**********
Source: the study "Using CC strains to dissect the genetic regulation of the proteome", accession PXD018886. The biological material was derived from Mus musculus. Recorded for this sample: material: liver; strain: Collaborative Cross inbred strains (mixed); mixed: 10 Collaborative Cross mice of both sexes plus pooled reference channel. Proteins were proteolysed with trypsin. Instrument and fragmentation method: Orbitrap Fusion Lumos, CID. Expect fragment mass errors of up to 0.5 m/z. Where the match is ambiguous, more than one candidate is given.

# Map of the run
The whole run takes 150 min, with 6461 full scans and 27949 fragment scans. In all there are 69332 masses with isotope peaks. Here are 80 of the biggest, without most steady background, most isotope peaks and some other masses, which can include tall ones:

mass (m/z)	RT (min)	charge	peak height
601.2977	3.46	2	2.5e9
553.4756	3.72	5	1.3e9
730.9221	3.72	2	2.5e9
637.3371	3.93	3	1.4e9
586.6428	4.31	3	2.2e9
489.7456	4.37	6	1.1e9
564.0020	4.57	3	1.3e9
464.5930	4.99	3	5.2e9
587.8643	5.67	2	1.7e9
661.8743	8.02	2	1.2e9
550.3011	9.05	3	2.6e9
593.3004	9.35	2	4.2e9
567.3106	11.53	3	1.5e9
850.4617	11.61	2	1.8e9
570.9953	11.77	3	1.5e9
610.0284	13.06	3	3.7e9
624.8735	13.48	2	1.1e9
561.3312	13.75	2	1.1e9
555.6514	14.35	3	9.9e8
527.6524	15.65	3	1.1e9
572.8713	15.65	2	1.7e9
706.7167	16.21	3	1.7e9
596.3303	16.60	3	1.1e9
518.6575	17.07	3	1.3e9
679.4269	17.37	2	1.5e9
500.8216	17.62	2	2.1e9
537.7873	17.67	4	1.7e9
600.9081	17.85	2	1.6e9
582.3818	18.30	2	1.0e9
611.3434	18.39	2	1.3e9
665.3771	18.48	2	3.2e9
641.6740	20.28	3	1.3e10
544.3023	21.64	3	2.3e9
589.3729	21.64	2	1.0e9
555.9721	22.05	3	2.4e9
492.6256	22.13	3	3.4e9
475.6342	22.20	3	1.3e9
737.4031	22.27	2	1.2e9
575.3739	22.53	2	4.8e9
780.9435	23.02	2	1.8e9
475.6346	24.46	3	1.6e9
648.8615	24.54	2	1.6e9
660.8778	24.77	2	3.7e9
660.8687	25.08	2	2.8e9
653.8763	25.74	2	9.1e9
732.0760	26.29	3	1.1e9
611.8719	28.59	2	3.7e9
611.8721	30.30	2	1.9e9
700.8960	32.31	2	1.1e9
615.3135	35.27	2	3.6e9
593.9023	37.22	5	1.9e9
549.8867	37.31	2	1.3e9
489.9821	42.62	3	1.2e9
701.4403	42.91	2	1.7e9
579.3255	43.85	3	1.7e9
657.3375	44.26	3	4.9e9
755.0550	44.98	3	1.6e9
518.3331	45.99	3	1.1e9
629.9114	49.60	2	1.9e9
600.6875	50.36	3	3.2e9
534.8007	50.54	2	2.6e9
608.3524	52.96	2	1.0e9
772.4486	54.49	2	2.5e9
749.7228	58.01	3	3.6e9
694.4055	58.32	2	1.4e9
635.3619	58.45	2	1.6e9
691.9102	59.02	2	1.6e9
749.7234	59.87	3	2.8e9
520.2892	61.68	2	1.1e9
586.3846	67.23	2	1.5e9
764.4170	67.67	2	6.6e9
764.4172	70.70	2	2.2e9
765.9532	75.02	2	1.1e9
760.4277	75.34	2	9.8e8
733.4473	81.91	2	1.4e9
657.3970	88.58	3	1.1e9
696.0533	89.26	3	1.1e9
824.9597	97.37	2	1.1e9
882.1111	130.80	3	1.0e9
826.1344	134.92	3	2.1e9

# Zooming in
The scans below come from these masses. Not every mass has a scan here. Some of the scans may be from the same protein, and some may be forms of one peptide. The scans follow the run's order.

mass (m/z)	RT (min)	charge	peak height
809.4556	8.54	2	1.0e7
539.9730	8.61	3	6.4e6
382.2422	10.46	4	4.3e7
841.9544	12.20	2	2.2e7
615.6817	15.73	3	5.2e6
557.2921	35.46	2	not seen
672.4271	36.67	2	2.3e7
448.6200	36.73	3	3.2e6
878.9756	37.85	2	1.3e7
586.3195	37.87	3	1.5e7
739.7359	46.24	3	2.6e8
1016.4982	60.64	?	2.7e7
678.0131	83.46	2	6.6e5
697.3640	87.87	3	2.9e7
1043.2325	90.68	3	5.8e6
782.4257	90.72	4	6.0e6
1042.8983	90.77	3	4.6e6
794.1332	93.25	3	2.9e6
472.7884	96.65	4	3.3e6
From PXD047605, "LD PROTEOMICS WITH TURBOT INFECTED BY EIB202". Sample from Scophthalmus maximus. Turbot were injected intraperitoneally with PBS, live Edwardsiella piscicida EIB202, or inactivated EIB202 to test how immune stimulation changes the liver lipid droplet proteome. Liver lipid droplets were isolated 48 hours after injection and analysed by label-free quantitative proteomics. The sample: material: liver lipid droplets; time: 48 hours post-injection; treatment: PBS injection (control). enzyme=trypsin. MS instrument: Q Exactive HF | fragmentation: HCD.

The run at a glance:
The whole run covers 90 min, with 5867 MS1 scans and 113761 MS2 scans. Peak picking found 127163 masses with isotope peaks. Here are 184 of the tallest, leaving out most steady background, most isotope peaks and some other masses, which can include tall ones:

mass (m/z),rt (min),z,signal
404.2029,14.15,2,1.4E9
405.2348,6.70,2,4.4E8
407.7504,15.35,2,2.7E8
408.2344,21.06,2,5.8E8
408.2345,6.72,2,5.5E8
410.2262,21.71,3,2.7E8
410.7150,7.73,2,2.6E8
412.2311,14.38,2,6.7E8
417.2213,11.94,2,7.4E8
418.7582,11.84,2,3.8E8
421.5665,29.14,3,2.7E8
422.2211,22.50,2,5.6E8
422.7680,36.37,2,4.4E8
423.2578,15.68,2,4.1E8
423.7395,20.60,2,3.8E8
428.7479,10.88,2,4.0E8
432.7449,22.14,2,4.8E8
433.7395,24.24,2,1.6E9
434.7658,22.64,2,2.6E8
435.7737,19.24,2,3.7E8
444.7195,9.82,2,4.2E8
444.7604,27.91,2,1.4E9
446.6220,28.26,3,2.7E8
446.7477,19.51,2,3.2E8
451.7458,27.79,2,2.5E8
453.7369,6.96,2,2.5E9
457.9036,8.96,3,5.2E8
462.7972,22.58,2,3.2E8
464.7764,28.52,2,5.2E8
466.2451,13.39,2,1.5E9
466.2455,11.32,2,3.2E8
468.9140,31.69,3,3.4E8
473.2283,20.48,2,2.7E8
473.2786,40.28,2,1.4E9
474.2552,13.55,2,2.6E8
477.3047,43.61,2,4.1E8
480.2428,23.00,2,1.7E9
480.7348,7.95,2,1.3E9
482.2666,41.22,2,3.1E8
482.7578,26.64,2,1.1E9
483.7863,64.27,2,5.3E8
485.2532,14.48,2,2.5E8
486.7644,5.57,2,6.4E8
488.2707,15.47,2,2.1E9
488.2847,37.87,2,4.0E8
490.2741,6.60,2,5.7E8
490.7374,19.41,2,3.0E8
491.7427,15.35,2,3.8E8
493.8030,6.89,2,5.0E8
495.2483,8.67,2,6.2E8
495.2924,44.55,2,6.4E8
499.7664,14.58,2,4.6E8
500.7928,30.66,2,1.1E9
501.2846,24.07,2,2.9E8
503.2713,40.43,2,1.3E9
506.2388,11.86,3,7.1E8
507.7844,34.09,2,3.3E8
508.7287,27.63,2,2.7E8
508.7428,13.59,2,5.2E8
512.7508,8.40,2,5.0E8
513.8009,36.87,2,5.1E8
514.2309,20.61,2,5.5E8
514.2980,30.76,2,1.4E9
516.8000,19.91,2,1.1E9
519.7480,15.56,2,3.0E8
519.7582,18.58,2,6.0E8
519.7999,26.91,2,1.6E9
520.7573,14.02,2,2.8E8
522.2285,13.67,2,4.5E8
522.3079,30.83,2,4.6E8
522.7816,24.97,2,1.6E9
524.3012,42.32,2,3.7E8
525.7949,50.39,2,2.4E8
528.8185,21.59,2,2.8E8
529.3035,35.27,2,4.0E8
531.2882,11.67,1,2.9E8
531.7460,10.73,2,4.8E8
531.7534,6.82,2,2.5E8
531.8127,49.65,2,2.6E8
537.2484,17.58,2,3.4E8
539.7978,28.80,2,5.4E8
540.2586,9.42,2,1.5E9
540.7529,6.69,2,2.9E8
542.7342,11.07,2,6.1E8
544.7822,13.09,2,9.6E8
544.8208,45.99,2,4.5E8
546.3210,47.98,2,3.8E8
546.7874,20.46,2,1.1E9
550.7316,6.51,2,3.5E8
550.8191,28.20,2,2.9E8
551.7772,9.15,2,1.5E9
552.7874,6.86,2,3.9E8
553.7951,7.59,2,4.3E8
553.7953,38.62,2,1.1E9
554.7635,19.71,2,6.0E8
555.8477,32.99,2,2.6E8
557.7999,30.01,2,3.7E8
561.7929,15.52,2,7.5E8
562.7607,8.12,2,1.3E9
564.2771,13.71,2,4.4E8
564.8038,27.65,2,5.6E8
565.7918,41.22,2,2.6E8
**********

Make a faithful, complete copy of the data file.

Source: the study "Using CC strains to dissect the genetic regulation of the proteome", accession PXD018886. The biological material was derived from Mus musculus. Recorded for this sample: material: liver; strain: Collaborative Cross inbred strains (mixed); mixed: 10 Collaborative Cross mice of both sexes plus pooled reference channel. Proteins were proteolysed with trypsin. Instrument and fragmentation method: Orbitrap Fusion Lumos, CID. Expect fragment mass errors of up to 0.5 m/z. Where the match is ambiguous, more than one candidate is given.

# Map of the run
The whole run takes 150 min, with 6461 full scans and 27949 fragment scans. In all there are 69332 masses with isotope peaks. Here are 80 of the biggest, without most steady background, most isotope peaks and some other masses, which can include tall ones:

mass (m/z)	RT (min)	charge	peak height
601.2977	3.46	2	2.5e9
553.4756	3.72	5	1.3e9
730.9221	3.72	2	2.5e9
637.3371	3.93	3	1.4e9
586.6428	4.31	3	2.2e9
489.7456	4.37	6	1.1e9
564.0020	4.57	3	1.3e9
464.5930	4.99	3	5.2e9
587.8643	5.67	2	1.7e9
661.8743	8.02	2	1.2e9
550.3011	9.05	3	2.6e9
593.3004	9.35	2	4.2e9
567.3106	11.53	3	1.5e9
850.4617	11.61	2	1.8e9
570.9953	11.77	3	1.5e9
610.0284	13.06	3	3.7e9
624.8735	13.48	2	1.1e9
561.3312	13.75	2	1.1e9
555.6514	14.35	3	9.9e8
527.6524	15.65	3	1.1e9
572.8713	15.65	2	1.7e9
706.7167	16.21	3	1.7e9
596.3303	16.60	3	1.1e9
518.6575	17.07	3	1.3e9
679.4269	17.37	2	1.5e9
500.8216	17.62	2	2.1e9
537.7873	17.67	4	1.7e9
600.9081	17.85	2	1.6e9
582.3818	18.30	2	1.0e9
611.3434	18.39	2	1.3e9
665.3771	18.48	2	3.2e9
641.6740	20.28	3	1.3e10
544.3023	21.64	3	2.3e9
589.3729	21.64	2	1.0e9
555.9721	22.05	3	2.4e9
492.6256	22.13	3	3.4e9
475.6342	22.20	3	1.3e9
737.4031	22.27	2	1.2e9
575.3739	22.53	2	4.8e9
780.9435	23.02	2	1.8e9
475.6346	24.46	3	1.6e9
648.8615	24.54	2	1.6e9
660.8778	24.77	2	3.7e9
660.8687	25.08	2	2.8e9
653.8763	25.74	2	9.1e9
732.0760	26.29	3	1.1e9
611.8719	28.59	2	3.7e9
611.8721	30.30	2	1.9e9
700.8960	32.31	2	1.1e9
615.3135	35.27	2	3.6e9
593.9023	37.22	5	1.9e9
549.8867	37.31	2	1.3e9
489.9821	42.62	3	1.2e9
701.4403	42.91	2	1.7e9
579.3255	43.85	3	1.7e9
657.3375	44.26	3	4.9e9
755.0550	44.98	3	1.6e9
518.3331	45.99	3	1.1e9
629.9114	49.60	2	1.9e9
600.6875	50.36	3	3.2e9
534.8007	50.54	2	2.6e9
608.3524	52.96	2	1.0e9
772.4486	54.49	2	2.5e9
749.7228	58.01	3	3.6e9
694.4055	58.32	2	1.4e9
635.3619	58.45	2	1.6e9
691.9102	59.02	2	1.6e9
749.7234	59.87	3	2.8e9
520.2892	61.68	2	1.1e9
586.3846	67.23	2	1.5e9
764.4170	67.67	2	6.6e9
764.4172	70.70	2	2.2e9
765.9532	75.02	2	1.1e9
760.4277	75.34	2	9.8e8
733.4473	81.91	2	1.4e9
657.3970	88.58	3	1.1e9
696.0533	89.26	3	1.1e9
824.9597	97.37	2	1.1e9
882.1111	130.80	3	1.0e9
826.1344	134.92	3	2.1e9

# Zooming in
The scans below come from these masses. Not every mass has a scan here. Some of the scans may be from the same protein, and some may be forms of one peptide. The scans follow the run's order.

mass (m/z)	RT (min)	charge	peak height
809.4556	8.54	2	1.0e7
539.9730	8.61	3	6.4e6
382.2422	10.46	4	4.3e7
841.9544	12.20	2	2.2e7
615.6817	15.73	3	5.2e6
557.2921	35.46	2	not seen
672.4271	36.67	2	2.3e7
448.6200	36.73	3	3.2e6
878.9756	37.85	2	1.3e7
586.3195	37.87	3	1.5e7
739.7359	46.24	3	2.6e8
1016.4982	60.64	?	2.7e7
678.0131	83.46	2	6.6e5
697.3640	87.87	3	2.9e7
1043.2325	90.68	3	5.8e6
782.4257	90.72	4	6.0e6
1042.8983	90.77	3	4.6e6
794.1332	93.25	3	2.9e6
472.7884	96.65	4	3.3e6
From PXD047605, "LD PROTEOMICS WITH TURBOT INFECTED BY EIB202". Sample from Scophthalmus maximus. Turbot were injected intraperitoneally with PBS, live Edwardsiella piscicida EIB202, or inactivated EIB202 to test how immune stimulation changes the liver lipid droplet proteome. Liver lipid droplets were isolated 48 hours after injection and analysed by label-free quantitative proteomics. The sample: material: liver lipid droplets; time: 48 hours post-injection; treatment: PBS injection (control). enzyme=trypsin. MS instrument: Q Exactive HF | fragmentation: HCD.

The run at a glance:
The whole run covers 90 min, with 5867 MS1 scans and 113761 MS2 scans. Peak picking found 127163 masses with isotope peaks. Here are 184 of the tallest, leaving out most steady background, most isotope peaks and some other masses, which can include tall ones:

mass (m/z),rt (min),z,signal
404.2029,14.15,2,1.4E9
405.2348,6.70,2,4.4E8
407.7504,15.35,2,2.7E8
408.2344,21.06,2,5.8E8
408.2345,6.72,2,5.5E8
410.2262,21.71,3,2.7E8
410.7150,7.73,2,2.6E8
412.2311,14.38,2,6.7E8
417.2213,11.94,2,7.4E8
418.7582,11.84,2,3.8E8
421.5665,29.14,3,2.7E8
422.2211,22.50,2,5.6E8
422.7680,36.37,2,4.4E8
423.2578,15.68,2,4.1E8
423.7395,20.60,2,3.8E8
428.7479,10.88,2,4.0E8
432.7449,22.14,2,4.8E8
433.7395,24.24,2,1.6E9
434.7658,22.64,2,2.6E8
435.7737,19.24,2,3.7E8
444.7195,9.82,2,4.2E8
444.7604,27.91,2,1.4E9
446.6220,28.26,3,2.7E8
446.7477,19.51,2,3.2E8
451.7458,27.79,2,2.5E8
453.7369,6.96,2,2.5E9
457.9036,8.96,3,5.2E8
462.7972,22.58,2,3.2E8
464.7764,28.52,2,5.2E8
466.2451,13.39,2,1.5E9
466.2455,11.32,2,3.2E8
468.9140,31.69,3,3.4E8
473.2283,20.48,2,2.7E8
473.2786,40.28,2,1.4E9
474.2552,13.55,2,2.6E8
477.3047,43.61,2,4.1E8
480.2428,23.00,2,1.7E9
480.7348,7.95,2,1.3E9
482.2666,41.22,2,3.1E8
482.7578,26.64,2,1.1E9
483.7863,64.27,2,5.3E8
485.2532,14.48,2,2.5E8
486.7644,5.57,2,6.4E8
488.2707,15.47,2,2.1E9
488.2847,37.87,2,4.0E8
490.2741,6.60,2,5.7E8
490.7374,19.41,2,3.0E8
491.7427,15.35,2,3.8E8
493.8030,6.89,2,5.0E8
495.2483,8.67,2,6.2E8
495.2924,44.55,2,6.4E8
499.7664,14.58,2,4.6E8
500.7928,30.66,2,1.1E9
501.2846,24.07,2,2.9E8
503.2713,40.43,2,1.3E9
506.2388,11.86,3,7.1E8
507.7844,34.09,2,3.3E8
508.7287,27.63,2,2.7E8
508.7428,13.59,2,5.2E8
512.7508,8.40,2,5.0E8
513.8009,36.87,2,5.1E8
514.2309,20.61,2,5.5E8
514.2980,30.76,2,1.4E9
516.8000,19.91,2,1.1E9
519.7480,15.56,2,3.0E8
519.7582,18.58,2,6.0E8
519.7999,26.91,2,1.6E9
520.7573,14.02,2,2.8E8
522.2285,13.67,2,4.5E8
522.3079,30.83,2,4.6E8
522.7816,24.97,2,1.6E9
524.3012,42.32,2,3.7E8
525.7949,50.39,2,2.4E8
528.8185,21.59,2,2.8E8
529.3035,35.27,2,4.0E8
531.2882,11.67,1,2.9E8
531.7460,10.73,2,4.8E8
531.7534,6.82,2,2.5E8
531.8127,49.65,2,2.6E8
537.2484,17.58,2,3.4E8
539.7978,28.80,2,5.4E8
540.2586,9.42,2,1.5E9
540.7529,6.69,2,2.9E8
542.7342,11.07,2,6.1E8
544.7822,13.09,2,9.6E8
544.8208,45.99,2,4.5E8
546.3210,47.98,2,3.8E8
546.7874,20.46,2,1.1E9
550.7316,6.51,2,3.5E8
550.8191,28.20,2,2.9E8
551.7772,9.15,2,1.5E9
552.7874,6.86,2,3.9E8
553.7951,7.59,2,4.3E8
553.7953,38.62,2,1.1E9
554.7635,19.71,2,6.0E8
555.8477,32.99,2,2.6E8
557.7999,30.01,2,3.7E8
561.7929,15.52,2,7.5E8
562.7607,8.12,2,1.3E9
564.2771,13.71,2,4.4E8
564.8038,27.65,2,5.6E8
565.7918,41.22,2,2.6E8